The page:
A small group of city residents gathered around picnic tables in a garden on West Lisbon Avenue on a recent afternoon to talk about gender. About 10 participants read and responded to poems and discussed a wide-range of related issues — how they were taught to express emotions — or not; strong black women who are oppressed; and how some advice young people receive from parents is no longer relevant.
Participant Martina Patterson, an artist, said that one of her students once told her, “The advice my mother has to give me is from another time. It used to be that bullying was in your face. Now it’s on Facebook.”
The Lisbon Avenue gathering was the last in a series of experimental social conversations called Soapbox Milwaukee that took place in city neighborhoods in August. Among the project’s goals was to help individuals develop their voices, build the capacity of city residents to communicate about issues important to them and include community artists in the conversation.
Soapbox was created by poet and Still Waters Collective founder Dasha Kelly Hamilton. She launched “Soap Box Therapy” in August 2016 to give city youth an opportunity to voice their responses to the killing of Sylville Smith by an MPD officer and its aftermath. Then, the youth erected a literal soapbox and performed original spoken word poems in a small park near the shooting site. It gave the young people an outlet for their emotions and a chance to be heard.
This summer, Still Waters Collective partnered with UW Extension and community artists to extend the Soapbox concept.
The project comprised three phases. First, organizers held pop-up survey events in 12 neighborhoods and public spaces such as the Black Arts MKE Festival and “The Calling” sculpture park outside the Milwaukee Art Museum. They set up a couch, armchair and coffee table and had a musician play bass. People were invited to share their perspectives, ideas and opinions on four topics: generations, incarceration, privilege and gender.
The topics, chosen by Kelly Hamilton, were based on research on what topics resonated with participants, said Angela Allen, associate professor and communities educator at UW-Extension.
“We learned a lot from every event and (the responses) reminded us of things we already knew. We were excited at every event because we heard something new,” Allen said.
In the second phase, the responses collected were displayed at an event in Sherman Park. Some of the statements were turned into art or performance and everyone was invited to “get up on the box and get it off your chest.”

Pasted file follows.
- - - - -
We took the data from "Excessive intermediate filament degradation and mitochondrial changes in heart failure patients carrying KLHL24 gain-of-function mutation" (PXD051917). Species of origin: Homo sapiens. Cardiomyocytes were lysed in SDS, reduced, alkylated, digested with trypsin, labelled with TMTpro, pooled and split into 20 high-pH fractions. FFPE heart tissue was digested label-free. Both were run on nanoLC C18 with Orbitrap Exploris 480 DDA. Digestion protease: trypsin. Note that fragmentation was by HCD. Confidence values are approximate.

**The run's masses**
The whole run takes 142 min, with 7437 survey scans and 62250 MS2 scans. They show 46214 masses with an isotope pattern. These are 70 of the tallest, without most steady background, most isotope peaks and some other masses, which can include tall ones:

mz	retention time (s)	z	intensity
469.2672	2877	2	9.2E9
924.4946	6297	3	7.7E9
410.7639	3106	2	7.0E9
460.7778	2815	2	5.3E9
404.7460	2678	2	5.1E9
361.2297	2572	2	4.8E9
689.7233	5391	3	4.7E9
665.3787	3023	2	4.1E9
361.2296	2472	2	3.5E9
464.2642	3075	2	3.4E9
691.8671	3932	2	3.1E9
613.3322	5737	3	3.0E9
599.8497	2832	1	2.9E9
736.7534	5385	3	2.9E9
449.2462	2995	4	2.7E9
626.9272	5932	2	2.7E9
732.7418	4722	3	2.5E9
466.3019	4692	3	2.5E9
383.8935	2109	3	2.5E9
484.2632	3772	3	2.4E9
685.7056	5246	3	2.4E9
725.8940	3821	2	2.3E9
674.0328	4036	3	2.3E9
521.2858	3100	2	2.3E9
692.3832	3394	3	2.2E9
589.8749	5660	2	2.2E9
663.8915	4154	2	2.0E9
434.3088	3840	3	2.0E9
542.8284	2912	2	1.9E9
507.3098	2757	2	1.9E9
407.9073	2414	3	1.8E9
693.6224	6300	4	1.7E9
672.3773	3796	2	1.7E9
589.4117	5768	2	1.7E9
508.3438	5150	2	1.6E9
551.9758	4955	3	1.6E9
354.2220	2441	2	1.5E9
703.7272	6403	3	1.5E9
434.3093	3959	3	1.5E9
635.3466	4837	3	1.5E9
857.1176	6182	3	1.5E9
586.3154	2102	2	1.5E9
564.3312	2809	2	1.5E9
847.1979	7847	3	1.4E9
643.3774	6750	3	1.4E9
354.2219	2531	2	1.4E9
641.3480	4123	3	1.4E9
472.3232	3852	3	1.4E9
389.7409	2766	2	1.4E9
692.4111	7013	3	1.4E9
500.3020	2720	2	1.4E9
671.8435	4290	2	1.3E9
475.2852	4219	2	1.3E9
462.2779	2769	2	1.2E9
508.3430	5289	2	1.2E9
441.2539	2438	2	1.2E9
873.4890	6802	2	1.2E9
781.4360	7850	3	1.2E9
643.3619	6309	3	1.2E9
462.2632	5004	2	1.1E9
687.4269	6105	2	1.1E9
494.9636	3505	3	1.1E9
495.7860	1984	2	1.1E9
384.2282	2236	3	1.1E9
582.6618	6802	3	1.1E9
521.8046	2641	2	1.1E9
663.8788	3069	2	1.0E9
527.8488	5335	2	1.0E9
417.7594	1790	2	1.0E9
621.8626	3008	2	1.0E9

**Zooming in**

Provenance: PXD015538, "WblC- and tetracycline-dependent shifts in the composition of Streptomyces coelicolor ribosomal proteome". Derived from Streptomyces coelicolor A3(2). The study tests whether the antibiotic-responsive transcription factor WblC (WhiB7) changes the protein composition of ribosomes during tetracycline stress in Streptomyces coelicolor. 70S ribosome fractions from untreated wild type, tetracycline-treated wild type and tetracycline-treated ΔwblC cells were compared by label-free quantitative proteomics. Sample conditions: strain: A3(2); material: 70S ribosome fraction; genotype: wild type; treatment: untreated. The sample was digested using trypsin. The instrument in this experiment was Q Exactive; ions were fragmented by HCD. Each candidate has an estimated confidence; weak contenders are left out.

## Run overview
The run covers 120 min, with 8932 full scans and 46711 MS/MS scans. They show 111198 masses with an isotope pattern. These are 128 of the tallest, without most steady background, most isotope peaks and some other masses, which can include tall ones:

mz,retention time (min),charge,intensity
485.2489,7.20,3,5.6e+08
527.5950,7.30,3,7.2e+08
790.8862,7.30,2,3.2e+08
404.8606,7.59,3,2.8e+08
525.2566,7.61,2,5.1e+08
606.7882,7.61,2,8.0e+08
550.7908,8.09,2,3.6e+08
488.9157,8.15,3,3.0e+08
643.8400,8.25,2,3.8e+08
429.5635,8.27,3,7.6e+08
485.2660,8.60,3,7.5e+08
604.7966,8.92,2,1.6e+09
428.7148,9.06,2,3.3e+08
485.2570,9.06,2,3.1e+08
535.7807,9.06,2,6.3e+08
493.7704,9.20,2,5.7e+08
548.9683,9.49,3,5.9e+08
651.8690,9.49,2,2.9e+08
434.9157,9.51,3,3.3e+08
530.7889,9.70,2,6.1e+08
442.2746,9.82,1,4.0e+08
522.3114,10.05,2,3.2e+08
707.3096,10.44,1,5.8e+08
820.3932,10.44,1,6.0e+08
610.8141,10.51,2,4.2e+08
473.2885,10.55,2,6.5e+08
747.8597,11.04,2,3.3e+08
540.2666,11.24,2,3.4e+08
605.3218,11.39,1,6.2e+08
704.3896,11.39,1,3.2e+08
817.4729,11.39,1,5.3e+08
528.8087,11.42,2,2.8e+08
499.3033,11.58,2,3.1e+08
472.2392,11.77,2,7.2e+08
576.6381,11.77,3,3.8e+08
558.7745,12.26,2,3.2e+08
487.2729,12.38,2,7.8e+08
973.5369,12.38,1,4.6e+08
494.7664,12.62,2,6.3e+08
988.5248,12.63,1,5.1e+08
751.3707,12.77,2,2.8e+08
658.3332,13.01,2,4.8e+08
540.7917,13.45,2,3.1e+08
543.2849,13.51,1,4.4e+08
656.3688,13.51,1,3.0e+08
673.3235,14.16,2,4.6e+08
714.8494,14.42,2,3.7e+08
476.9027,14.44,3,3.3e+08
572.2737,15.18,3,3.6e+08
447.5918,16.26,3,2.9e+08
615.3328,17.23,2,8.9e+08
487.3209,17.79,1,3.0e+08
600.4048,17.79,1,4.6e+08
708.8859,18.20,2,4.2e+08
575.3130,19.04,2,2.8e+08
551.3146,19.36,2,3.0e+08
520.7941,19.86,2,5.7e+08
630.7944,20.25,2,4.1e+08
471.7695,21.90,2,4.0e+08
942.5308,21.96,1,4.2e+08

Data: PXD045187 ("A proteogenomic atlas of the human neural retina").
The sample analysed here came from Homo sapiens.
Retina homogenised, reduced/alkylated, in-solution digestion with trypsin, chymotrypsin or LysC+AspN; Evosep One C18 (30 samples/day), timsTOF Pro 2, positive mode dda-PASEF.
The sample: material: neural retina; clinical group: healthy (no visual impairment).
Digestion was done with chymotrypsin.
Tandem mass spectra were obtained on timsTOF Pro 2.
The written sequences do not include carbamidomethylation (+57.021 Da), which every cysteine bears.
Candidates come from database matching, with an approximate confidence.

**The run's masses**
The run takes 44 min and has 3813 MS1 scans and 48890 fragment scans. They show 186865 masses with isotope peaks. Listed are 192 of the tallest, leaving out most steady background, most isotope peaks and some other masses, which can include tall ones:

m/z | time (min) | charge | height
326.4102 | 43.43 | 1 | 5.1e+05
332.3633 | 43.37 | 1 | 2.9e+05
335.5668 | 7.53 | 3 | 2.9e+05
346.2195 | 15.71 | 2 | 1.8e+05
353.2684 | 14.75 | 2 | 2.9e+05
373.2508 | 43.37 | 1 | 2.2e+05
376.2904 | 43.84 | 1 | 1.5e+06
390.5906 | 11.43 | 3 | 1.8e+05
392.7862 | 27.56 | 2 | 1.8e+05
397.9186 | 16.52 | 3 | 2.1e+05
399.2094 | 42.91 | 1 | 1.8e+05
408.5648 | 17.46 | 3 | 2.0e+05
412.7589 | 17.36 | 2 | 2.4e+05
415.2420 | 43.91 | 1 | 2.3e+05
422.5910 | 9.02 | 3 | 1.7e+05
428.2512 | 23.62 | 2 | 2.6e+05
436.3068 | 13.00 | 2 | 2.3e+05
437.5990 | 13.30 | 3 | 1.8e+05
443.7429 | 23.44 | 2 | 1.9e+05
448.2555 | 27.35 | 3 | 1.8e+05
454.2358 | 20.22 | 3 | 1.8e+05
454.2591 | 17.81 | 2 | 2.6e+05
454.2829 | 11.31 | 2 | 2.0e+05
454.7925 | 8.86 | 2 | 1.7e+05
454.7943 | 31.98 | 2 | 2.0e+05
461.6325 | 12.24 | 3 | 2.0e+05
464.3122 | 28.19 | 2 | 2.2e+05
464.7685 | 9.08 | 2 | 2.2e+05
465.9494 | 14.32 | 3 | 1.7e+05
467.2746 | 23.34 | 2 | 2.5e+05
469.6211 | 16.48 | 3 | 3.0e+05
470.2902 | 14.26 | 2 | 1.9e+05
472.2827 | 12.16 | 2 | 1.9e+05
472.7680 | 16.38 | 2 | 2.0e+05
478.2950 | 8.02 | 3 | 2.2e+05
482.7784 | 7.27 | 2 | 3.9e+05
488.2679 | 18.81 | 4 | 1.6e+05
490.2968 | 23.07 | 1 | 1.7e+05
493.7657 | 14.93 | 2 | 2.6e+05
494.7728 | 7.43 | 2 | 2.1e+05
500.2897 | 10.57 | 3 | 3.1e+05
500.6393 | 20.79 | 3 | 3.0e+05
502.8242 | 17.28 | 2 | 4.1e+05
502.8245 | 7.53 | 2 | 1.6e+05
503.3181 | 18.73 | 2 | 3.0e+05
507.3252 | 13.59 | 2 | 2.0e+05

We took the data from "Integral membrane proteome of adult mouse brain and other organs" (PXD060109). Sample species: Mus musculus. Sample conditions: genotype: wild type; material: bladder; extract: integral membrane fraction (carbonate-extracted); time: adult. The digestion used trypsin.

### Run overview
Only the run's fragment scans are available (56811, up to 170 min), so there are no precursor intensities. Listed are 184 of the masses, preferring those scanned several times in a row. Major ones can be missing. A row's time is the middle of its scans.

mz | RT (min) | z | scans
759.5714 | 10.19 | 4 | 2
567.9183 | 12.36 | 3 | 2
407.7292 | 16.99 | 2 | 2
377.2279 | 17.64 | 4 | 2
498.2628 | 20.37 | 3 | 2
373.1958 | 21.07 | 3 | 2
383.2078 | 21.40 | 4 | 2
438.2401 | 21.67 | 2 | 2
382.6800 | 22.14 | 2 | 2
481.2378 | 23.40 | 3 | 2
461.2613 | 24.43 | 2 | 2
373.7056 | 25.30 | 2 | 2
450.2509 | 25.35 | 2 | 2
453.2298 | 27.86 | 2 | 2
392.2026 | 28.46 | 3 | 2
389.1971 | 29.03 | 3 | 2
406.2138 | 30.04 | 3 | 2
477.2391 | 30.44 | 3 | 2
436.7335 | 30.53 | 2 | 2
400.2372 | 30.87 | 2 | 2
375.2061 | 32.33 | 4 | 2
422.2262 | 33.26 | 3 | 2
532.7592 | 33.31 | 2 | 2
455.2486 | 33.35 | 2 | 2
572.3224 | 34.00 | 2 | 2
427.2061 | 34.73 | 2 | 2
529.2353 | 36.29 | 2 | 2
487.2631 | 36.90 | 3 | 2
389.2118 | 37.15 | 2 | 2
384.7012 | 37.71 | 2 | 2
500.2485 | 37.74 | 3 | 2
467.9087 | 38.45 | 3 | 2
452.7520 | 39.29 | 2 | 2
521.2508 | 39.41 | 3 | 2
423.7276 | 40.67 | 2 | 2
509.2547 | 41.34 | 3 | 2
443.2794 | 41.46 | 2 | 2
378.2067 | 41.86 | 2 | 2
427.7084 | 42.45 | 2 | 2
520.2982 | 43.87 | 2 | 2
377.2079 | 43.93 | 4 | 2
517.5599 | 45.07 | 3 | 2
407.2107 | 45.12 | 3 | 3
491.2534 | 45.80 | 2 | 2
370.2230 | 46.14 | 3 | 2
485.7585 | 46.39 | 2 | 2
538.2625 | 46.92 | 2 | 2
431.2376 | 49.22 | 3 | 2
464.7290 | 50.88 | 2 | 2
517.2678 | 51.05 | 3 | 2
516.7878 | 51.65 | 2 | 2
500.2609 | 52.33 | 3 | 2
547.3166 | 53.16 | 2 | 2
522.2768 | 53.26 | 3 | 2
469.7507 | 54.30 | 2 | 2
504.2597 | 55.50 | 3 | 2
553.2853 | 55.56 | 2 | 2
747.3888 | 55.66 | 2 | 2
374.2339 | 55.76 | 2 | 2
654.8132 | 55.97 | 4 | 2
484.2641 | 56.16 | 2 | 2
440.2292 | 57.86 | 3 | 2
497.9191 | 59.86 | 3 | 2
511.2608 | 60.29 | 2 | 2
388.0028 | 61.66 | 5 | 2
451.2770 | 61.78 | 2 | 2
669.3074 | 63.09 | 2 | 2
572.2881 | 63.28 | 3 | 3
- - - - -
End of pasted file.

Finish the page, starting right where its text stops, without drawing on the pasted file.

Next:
Finally, organizers facilitated small group conversations on the four topics.
At the last conversation, about gender, participants spoke of family attitudes about “masculine” and “feminine” behaviors, how a lack of language to describe feelings can result in negative behaviors, and painful experiences of childhood sexual abuse. Two participants shared poems, one by a noted poet and an original work, and group members discussed lines that resonated with their own life experience.
In one exchange about communication difficulties, Kelly Hamilton said, “Sometimes I’m responding to what I felt you said, not what you actually said.”
Metcalfe Park resident Destinny Fletcher, 25, attended four of the five Soapbox events. A Children’s Hospital of Wisconsin community health navigator working in the Amani and Franklin Heights neighborhoods, Fletcher said she had never participated in anything like Soapbox before. She saw the gatherings promoted on social media and also received a personal invitation, she said.
“They were definitely good conversations” around themes of privilege, incarceration and gender — “subjects we tend (not to discuss) as much as we should in our city.” She said she went because she wanted to hear other perspectives on community issues beyond just those of the people she knows.
Fletcher found the discussion about privilege particularly interesting, she said.
“We were talking about the many different privileges that we take for granted” and how things that are often not seen as privileges — like being tall — give a person privilege from the point of view of people who are not tall.
The group talked about being “grateful for what you have but also (being) mindful of your words and your actions,” according to Fletcher. The discussion got more intense between black and white participants when the subject was racial privilege, she said. She noted that there were also Latino and Native American participants among the diverse group and racial privilege pertaining to those races seemed to be less well understood.
Fletcher said she looks forward to participating in Soapbox again when it resumes in the spring.
She said these conversations are important. “If you have something to say about the things that are going on … you should come speak. You never know what you’ll learn from these conversations. You never know who you’ll meet.”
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